Weaning?

Weaning can be a joyous celebration of an amazing breastfeeding achievement for some and for others it can be a time of great distress and emotional turmoil.  There are lots of factors which influence how you feel about weaning.  One of them is what breastfeeding goals you set yourself.  If you’ve reached those goals – whether it’s to feed for 3 weeks or just to enjoy breastfeeding – will have a big influence on how you feel about weaning. Technically, weaning is the introduction of anything other than breastmilk into a baby’s diet.  This may be when you start solids or start to introduce a breastmilk substitute.  Most people understand weaning as the process of stopping breastfeeding. The decision to wean may be initiated by the baby, the mother or a mixture of the two.  If the baby is less than 12 months old and seems to be weaning, it may be that s/he is going through a period of breast refusal.  This can be a very distressing time for both the breastfeeding mother and her baby.  There are many techniques which can be used to encourage a baby to go back to breastfeeding, and support your supply in the meantime. If the baby is older than 12 months and starts the weaning process themselves, it may come as a shock to the mother and she may be distressed that her baby has initiated weaning before she is ready.  During these times, it can be helpful to discuss breastfeeding goals and strategies, to either support the weaning process or ways to encourage the baby back to the breast. If the mother is initiating weaning her baby, for whatever reason or age, it can be helpful to discuss the likely progress of this process and ways to reduce the risks both to your baby and to the mother.  A slow and gentle process can help the baby to adjust to the lack of breastmilk and let the mother’s supply dwindle naturally.  Very rarely, there is an immediate need to wean the baby off the breast, and in these cases much management may be needed to help the transition. In all cases of weaning – if you’re not ready to wean, but feel unable to continue – getting the right information and support can often help you to overcome the hurdle and continue to breastfeed until you feel the time to wean is right for both of you.  Please...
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Asthma and Breastfeeding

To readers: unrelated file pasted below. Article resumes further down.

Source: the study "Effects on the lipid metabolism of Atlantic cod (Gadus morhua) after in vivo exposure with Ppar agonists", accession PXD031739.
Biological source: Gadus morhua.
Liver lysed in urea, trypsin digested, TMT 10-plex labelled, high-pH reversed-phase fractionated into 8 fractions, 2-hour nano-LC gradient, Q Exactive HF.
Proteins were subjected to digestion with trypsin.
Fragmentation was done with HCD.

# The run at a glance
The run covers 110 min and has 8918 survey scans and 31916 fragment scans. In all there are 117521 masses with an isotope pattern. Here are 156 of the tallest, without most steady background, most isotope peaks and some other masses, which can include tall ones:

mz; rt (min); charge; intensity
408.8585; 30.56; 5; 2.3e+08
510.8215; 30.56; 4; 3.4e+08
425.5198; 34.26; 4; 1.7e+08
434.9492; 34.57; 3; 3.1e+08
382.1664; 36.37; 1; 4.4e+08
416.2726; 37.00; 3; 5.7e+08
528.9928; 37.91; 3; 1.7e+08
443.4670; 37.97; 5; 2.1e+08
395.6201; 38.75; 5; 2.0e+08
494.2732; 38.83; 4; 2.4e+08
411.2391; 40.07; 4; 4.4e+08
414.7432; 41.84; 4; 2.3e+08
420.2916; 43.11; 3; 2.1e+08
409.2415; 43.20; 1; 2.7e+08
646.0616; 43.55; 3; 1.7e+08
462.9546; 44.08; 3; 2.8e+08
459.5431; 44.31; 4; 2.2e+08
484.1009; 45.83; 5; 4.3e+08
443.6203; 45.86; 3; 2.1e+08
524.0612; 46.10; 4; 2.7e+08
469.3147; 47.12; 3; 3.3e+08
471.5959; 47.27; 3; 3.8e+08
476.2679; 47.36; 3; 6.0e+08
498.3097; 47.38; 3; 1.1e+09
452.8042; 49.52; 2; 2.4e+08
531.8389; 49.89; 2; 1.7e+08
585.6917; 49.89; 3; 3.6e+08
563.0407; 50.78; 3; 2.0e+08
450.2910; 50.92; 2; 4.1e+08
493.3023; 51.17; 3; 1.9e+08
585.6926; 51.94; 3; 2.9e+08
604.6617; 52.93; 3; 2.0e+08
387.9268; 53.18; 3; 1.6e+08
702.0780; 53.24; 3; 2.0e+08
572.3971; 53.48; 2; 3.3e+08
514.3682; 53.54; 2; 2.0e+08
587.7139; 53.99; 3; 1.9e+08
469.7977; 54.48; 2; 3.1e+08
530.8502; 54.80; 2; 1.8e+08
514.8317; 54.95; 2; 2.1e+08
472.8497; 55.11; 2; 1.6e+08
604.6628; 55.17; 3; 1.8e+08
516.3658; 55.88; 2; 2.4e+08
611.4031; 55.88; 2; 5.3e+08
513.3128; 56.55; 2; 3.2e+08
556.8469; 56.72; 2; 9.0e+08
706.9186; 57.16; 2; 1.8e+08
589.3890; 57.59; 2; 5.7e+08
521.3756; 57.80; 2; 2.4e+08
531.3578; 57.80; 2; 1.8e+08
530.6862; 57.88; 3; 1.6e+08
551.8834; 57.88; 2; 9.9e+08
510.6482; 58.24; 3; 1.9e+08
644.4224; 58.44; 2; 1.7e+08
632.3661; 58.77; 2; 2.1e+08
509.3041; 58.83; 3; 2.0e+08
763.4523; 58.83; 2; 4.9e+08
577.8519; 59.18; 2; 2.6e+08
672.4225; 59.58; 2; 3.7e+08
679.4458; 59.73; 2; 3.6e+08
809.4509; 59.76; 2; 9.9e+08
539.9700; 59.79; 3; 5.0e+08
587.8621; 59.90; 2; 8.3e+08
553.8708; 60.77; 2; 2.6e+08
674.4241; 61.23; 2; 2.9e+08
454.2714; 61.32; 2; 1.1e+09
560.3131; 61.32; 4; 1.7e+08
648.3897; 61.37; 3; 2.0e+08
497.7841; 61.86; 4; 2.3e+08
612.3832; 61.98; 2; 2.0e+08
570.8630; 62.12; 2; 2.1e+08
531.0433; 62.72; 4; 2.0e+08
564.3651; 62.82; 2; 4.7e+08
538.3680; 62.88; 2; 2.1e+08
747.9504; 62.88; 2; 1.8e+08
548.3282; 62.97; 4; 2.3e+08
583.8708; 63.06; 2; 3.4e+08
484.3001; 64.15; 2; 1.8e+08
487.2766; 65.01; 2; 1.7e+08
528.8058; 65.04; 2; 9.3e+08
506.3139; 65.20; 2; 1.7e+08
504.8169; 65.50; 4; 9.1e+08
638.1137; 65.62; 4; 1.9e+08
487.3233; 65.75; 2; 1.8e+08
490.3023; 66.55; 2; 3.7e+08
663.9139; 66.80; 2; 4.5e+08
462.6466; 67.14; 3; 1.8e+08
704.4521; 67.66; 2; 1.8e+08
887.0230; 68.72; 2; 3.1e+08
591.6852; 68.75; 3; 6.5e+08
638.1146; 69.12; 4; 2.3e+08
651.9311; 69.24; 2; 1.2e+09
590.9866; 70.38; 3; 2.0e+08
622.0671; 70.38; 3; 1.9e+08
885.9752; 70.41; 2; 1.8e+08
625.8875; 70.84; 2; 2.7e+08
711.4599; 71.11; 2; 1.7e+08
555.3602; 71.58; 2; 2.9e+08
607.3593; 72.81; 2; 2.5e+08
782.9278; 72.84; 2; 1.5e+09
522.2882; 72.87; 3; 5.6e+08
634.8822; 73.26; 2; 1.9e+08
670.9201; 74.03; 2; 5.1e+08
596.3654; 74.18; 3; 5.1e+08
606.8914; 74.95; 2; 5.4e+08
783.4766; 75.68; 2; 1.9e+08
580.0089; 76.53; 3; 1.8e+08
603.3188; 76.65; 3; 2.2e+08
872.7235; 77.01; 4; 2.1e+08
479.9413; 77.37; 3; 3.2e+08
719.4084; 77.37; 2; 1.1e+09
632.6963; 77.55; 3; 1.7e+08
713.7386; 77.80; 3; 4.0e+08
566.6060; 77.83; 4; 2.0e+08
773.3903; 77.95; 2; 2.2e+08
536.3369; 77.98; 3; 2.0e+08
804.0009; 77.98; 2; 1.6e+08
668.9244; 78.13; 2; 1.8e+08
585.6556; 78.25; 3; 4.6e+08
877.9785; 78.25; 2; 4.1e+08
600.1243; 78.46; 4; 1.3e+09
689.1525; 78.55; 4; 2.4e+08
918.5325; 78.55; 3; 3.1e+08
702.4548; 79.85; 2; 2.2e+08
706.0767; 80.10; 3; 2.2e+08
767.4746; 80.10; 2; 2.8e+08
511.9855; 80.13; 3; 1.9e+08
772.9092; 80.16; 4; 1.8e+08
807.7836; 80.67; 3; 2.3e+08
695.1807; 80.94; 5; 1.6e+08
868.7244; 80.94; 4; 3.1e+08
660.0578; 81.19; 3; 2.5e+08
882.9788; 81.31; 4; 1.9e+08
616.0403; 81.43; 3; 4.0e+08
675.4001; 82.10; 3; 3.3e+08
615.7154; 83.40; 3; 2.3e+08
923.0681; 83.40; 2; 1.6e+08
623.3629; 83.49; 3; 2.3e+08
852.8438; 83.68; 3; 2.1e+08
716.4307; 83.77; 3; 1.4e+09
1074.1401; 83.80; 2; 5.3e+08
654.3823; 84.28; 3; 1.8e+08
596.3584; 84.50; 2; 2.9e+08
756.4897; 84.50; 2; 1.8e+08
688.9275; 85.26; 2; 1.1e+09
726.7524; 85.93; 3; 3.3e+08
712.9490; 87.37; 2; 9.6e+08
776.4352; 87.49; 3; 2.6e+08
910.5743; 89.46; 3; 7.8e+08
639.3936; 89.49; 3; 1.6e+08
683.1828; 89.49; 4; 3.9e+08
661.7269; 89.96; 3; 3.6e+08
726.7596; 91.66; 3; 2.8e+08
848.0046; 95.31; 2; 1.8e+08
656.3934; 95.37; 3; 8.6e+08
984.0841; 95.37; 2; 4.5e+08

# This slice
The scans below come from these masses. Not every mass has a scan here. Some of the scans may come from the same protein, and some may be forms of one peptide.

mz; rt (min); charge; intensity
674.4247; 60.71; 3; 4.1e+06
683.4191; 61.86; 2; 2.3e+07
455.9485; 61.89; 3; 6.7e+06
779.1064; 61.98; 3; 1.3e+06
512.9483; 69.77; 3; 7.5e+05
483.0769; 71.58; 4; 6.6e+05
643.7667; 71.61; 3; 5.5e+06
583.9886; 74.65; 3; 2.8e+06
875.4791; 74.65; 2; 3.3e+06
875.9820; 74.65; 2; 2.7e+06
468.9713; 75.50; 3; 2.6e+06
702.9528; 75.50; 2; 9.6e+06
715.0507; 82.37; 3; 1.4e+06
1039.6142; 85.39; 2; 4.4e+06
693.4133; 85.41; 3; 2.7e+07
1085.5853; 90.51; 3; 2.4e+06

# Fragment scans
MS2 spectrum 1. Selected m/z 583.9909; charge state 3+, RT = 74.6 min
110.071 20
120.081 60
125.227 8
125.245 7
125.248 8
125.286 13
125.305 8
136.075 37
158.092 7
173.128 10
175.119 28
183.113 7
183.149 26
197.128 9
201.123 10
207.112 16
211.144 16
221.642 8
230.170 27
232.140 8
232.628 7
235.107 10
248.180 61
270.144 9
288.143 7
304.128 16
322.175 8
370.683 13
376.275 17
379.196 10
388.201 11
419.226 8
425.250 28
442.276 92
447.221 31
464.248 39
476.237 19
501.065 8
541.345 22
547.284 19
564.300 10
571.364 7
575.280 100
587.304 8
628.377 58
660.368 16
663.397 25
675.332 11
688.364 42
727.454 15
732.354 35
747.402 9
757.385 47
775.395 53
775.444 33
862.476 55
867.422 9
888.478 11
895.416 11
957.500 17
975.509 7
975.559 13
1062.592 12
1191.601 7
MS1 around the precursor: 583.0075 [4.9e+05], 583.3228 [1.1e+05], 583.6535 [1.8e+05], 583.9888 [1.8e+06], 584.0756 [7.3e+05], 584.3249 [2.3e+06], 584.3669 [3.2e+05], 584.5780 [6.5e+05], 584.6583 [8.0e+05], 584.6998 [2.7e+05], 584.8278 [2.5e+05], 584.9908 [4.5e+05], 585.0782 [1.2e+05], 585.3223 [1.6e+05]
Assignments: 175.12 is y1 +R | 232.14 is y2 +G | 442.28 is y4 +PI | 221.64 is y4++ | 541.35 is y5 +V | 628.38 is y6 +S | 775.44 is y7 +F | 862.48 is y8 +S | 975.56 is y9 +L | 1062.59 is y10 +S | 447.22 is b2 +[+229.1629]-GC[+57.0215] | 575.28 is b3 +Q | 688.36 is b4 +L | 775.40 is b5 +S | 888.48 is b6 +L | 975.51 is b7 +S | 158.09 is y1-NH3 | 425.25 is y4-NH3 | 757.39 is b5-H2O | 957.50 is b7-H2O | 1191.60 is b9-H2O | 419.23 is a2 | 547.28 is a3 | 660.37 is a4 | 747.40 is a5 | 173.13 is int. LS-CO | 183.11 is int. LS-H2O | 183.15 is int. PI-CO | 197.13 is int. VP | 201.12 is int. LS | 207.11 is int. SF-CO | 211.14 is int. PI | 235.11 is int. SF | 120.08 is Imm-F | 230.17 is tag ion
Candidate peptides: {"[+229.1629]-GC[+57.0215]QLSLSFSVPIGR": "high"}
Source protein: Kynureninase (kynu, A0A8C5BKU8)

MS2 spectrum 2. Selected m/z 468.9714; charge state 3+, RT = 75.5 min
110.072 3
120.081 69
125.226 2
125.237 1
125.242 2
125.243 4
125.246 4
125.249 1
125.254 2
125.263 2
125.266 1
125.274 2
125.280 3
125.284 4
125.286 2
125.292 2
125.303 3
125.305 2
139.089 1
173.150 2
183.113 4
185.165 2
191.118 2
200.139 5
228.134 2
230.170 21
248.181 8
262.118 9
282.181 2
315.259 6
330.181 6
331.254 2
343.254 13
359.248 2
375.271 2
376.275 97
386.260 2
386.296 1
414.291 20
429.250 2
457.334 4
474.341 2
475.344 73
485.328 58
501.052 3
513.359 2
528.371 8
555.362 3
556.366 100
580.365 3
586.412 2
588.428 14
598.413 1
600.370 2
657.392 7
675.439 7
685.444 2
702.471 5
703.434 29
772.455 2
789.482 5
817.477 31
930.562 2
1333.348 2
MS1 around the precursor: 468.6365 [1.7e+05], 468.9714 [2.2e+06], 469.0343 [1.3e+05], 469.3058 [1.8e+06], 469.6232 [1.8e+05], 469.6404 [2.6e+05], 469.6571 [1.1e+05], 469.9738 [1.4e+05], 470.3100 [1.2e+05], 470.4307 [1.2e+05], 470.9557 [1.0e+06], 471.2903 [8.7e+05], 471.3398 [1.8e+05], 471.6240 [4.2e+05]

There has been much discussion in the last few years about the link between exclusive breastfeeding and asthma prevention.  Here’s an article from ScienceDaily.com discussing research supporting the view that exclusive breastfeeding duration reduces asthma-related symptoms in children. Breastfeeding May Prevent Asthma, Research Suggests ScienceDaily (July 22, 2011) — Feeding a baby on only breast milk and for up to 6 months after birth can reduce their risk of developing asthma-related symptoms in early childhood, according to new research.   The study, which is published online July 21, 2011 in the European Respiratory Journal, looked at the impact of the duration of breastfeeding and the introduction of alternative liquids or solids in addition to breast milk. The researchers, from the Generation R Study, Erasmus Medical Center in The Netherlands, used questionnaires to gather data from over 5,000 children. They ascertained in the first 12 months after birth whether the children had ever been breastfed, when breastfeeding was stopped, and whether any other milk or solids were introduced. Further questionnaires were completed when the children were aged 1, 2, 3 and 4 years to check whether they had any asthma-related symptoms. The results showed that children who had never been breastfed had an increased risk of wheezing, shortness of breath, dry cough and persistent phlegm during their first 4 years, compared to children who were breastfed for more than 6 months. The strongest links were seen with wheezing and persistent phlegm, as children were 1.4 and 1.5 times more likely to develop these symptoms if they had never been breastfed. Children who were fed other milk or solids during their first 4 months in addition to breast milk had an increased risk of wheezing, shortness of breath, dry cough and persistent phlegm during the first 4 years, compared to children who were exclusively breastfed for their first 4 months. While previous studies have shown a similar effect between breastfeeding and asthma risk, this research is the first that showed a link between the length of breastfeeding and the number of wheezing episodes. Also, this study found evidence that the first asthma-related symptoms occur earlier in life if children were breastfed for shorter lengths of time or not exclusively. Dr Agnes Sonnenschein-van der Voort, researcher at Generation R and lead author from the Erasmus Medical Center in The Netherlands, said: “The link of duration and exclusiveness of breastfeeding with asthma-related symptoms during the first...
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